Washington State Restores Net Neutrality Rules, Hitting Back at FCC
Net neutrality is back online in Washington State.
On Monday, Gov. Jay Inslee signed a bill that restores a hotly debated—and recently repealed—set of protections for Internet users in the state. The new law prohibits broadband providers from slowing or blocking traffic to particular websites and Internet services. For consumer protection advocates and other net neutrality supporters, the bill’s passage represents a move toward preserving a “free and open Internet.”
Meanwhile, large telecommunications companies like Verizon (NYSE: VZ), Comcast (NASDAQ: CMCSA), and AT&T (NYSE: T), which have argued they should have the ability to manage traffic on the networks they operate, are likely to oppose the Washington law.
Last year, the Federal Communications Commission repealed net neutrality protections nationwide. The FCC’s repeal forbids state and local governments from passing their own net neutrality rules, which suggests there’s a good chance the Washington law will end up in the courts. (That hasn’t stopped legislators in dozens of U.S. states from putting forth bills to restore net neutrality where they live, according to a Geekwire report; Washington is the first state to enact its own protections.)
According to the law, Internet service providers (ISPs) in Washington must “publicly disclose information regarding the network management practices, performance characteristics, and commercial terms of its broadband Internet access services.” The idea is that by requiring broadband companies to provide more transparency around how they handle traffic on their networks, the public will be able to know if their ISPs are “throttling,” or slowing, certain types of Web traffic.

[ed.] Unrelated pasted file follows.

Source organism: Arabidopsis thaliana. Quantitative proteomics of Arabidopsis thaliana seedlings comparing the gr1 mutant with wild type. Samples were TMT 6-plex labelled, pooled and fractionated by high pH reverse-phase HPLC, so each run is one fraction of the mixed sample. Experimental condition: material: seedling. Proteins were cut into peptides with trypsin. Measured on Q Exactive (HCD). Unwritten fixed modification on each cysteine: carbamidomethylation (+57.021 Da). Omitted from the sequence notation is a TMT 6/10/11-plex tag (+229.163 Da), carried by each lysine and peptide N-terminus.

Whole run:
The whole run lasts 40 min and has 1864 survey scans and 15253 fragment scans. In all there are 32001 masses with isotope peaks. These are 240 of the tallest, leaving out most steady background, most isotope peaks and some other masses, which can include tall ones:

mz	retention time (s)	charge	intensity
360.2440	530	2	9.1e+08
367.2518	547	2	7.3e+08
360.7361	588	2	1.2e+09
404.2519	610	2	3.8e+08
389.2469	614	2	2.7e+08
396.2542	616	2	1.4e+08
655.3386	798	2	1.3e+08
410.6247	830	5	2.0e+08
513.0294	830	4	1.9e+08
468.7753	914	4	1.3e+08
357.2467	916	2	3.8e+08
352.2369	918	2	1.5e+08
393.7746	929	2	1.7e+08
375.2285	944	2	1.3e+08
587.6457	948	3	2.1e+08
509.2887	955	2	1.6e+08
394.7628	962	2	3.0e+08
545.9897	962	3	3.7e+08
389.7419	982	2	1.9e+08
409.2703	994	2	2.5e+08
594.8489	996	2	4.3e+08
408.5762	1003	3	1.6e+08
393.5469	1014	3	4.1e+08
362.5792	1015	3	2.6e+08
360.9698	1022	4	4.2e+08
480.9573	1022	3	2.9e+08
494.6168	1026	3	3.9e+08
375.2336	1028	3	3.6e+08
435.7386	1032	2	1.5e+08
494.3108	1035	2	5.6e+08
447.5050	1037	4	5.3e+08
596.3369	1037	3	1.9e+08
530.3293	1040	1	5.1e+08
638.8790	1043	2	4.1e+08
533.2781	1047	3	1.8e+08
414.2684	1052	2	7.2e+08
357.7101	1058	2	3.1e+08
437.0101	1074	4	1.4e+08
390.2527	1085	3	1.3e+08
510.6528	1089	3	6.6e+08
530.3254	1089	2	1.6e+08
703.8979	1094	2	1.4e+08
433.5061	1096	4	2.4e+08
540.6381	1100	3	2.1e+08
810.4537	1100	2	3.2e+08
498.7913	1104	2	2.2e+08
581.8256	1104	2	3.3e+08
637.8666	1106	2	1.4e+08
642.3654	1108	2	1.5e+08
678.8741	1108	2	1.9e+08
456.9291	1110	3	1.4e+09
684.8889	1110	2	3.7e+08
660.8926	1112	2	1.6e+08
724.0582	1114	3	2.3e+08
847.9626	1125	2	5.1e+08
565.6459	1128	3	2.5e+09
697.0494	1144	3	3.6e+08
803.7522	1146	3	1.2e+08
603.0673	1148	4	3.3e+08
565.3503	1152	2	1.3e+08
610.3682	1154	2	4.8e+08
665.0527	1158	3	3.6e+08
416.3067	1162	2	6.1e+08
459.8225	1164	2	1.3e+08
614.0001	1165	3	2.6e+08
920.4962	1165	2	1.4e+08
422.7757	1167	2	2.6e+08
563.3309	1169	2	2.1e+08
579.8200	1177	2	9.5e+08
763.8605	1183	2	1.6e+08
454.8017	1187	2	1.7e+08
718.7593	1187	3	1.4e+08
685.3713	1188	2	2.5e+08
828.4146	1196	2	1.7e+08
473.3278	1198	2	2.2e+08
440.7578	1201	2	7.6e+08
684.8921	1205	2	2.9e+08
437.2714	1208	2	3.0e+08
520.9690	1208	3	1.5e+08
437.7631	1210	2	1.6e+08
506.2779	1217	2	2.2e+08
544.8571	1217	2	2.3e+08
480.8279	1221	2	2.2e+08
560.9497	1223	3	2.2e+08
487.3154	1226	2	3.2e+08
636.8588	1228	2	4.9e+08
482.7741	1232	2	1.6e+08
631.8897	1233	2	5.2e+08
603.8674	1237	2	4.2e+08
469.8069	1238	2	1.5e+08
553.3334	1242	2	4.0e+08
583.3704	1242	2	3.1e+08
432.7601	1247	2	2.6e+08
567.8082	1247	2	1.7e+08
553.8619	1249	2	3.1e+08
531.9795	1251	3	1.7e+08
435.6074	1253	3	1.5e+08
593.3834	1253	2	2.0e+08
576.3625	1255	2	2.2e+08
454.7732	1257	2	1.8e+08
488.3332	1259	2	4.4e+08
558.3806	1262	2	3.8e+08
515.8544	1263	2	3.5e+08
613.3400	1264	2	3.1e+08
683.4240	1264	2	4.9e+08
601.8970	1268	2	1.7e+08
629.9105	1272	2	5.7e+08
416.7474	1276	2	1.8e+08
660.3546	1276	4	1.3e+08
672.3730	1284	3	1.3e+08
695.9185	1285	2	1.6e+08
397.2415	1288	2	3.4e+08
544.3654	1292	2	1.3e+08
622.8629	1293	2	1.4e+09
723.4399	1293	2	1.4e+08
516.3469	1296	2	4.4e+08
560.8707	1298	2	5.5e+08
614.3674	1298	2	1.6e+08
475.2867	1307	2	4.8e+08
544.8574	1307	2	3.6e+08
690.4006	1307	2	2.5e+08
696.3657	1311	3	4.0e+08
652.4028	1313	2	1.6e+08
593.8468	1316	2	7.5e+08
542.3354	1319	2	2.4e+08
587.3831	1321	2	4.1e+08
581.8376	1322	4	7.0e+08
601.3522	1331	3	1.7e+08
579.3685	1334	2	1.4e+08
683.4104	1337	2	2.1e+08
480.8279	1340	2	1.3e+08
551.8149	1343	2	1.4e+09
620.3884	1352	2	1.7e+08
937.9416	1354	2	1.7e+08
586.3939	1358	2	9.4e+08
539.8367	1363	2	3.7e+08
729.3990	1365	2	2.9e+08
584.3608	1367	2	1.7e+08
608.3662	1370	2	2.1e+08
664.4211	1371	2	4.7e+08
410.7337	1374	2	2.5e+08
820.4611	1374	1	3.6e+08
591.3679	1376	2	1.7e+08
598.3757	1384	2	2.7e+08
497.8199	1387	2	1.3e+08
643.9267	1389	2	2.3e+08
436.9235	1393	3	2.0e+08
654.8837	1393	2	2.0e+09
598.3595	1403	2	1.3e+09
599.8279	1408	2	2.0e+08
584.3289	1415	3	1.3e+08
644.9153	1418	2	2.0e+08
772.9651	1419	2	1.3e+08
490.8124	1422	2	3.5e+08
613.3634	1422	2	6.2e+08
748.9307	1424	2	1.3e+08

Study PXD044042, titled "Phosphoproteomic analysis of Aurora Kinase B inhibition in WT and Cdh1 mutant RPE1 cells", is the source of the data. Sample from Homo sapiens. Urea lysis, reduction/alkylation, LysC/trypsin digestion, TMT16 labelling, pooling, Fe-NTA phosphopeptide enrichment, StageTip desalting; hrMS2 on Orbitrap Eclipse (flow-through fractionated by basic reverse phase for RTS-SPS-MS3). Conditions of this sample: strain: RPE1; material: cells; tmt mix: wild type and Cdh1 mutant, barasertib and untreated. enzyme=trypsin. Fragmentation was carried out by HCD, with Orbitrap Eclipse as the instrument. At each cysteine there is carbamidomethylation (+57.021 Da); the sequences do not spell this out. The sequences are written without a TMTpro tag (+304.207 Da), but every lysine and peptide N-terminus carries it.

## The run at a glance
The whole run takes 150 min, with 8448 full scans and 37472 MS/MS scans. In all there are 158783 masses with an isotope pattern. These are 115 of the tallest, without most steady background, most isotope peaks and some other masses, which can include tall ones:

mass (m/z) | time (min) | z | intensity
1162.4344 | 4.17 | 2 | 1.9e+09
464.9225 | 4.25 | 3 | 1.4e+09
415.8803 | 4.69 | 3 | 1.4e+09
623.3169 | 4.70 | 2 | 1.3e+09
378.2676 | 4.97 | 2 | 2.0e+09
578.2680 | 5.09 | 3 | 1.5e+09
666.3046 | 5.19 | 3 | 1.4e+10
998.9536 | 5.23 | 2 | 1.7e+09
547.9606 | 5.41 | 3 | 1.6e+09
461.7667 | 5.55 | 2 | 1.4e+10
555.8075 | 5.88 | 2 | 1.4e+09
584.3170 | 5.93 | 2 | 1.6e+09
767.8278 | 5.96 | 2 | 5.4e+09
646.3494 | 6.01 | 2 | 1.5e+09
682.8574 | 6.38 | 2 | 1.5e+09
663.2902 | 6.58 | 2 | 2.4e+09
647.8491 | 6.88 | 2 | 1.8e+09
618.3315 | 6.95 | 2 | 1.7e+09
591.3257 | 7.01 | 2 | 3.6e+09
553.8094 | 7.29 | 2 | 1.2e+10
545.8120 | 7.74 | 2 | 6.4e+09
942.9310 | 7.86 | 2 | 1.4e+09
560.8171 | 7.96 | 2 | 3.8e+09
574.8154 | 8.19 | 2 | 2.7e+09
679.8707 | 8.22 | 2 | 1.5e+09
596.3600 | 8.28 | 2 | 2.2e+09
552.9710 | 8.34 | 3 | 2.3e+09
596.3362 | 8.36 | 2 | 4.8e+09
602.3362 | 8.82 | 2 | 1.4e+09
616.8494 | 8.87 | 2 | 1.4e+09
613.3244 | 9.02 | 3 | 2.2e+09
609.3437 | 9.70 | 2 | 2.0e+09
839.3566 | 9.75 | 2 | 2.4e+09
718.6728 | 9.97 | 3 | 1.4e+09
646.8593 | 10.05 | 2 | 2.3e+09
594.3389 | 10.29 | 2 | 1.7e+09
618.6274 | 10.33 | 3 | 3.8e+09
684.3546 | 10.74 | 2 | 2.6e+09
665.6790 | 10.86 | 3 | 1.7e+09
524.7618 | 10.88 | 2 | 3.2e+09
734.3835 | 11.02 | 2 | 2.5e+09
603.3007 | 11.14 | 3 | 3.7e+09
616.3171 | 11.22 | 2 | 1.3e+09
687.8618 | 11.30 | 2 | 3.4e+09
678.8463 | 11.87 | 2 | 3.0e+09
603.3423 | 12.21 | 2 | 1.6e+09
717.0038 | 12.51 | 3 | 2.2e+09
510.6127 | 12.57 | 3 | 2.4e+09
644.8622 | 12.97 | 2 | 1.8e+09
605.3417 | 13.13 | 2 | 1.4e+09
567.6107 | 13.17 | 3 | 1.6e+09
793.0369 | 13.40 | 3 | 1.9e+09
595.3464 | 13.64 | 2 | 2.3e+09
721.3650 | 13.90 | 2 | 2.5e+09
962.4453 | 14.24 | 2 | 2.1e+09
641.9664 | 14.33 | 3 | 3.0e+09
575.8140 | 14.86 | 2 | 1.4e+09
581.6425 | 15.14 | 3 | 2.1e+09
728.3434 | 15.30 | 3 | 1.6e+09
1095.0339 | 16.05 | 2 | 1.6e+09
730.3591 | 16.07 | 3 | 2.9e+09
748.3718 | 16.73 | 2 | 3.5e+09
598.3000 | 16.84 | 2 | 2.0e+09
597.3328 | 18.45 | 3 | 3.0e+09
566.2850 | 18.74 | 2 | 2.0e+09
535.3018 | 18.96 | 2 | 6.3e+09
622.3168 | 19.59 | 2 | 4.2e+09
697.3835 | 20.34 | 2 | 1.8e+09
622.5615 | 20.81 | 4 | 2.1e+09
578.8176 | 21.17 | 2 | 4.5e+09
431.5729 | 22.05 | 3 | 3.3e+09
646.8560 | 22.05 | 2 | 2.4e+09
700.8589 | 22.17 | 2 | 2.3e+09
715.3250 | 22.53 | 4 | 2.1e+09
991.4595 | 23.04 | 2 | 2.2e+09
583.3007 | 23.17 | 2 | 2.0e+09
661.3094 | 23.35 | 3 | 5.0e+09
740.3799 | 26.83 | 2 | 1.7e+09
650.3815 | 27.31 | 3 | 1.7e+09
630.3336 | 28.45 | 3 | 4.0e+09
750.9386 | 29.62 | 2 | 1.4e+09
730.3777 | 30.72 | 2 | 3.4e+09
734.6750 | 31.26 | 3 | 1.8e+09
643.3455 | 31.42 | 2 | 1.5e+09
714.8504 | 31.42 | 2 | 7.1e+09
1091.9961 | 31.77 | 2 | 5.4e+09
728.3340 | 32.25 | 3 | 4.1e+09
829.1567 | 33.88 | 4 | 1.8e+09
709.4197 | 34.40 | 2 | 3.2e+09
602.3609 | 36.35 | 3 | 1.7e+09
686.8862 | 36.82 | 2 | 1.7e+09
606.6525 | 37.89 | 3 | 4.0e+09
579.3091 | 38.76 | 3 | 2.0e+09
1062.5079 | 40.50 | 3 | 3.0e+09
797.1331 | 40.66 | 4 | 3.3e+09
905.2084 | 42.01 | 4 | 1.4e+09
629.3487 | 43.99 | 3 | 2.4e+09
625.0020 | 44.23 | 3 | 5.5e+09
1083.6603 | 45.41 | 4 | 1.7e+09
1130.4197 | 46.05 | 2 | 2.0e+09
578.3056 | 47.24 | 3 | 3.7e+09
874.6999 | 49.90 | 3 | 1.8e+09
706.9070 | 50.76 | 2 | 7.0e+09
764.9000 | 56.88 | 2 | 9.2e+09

The new national rules passed by the FCC aren’t expected to take effect until later in the spring, The Seattle Times reported, while Washington’s law is set to go into effect in June.
The FCC went forward with its repeal of net neutrality protections in December despite the fact that some polls indicated the overwhelming majority of voters supported keeping the rules.
FCC chairman Ajit Pai and others who oppose net neutrality claim requiring broadband companies to treat all Internet traffic the same discourages them from making new investments to expand or upgrade their networks.
Supporters of net neutrality argue that giving special treatment to particular ISPs could inhibit the rise of future Internet giants, as Susan Crawford, an attorney with expertise in communications policy, wrote in her 2013 book “Captive Audience.” Without net neutrality rules in place, an upstart social network may be forced into paying higher Internet usage fees than those paid by Facebook (NASDAQ: FB) or Instagram in their early days, Crawford writes.
Washington Attorney General Bob Ferguson, along with attorneys general from 21 other states and the District of Columbia, reportedly plan to sue over the FCC’s repeal of net neutrality rules.
Another court fight could also potentially play out between Washington and companies that provide broadband there. Those firms could file suit against the state for violating the language in the FCC’s repeal of net neutrality protections.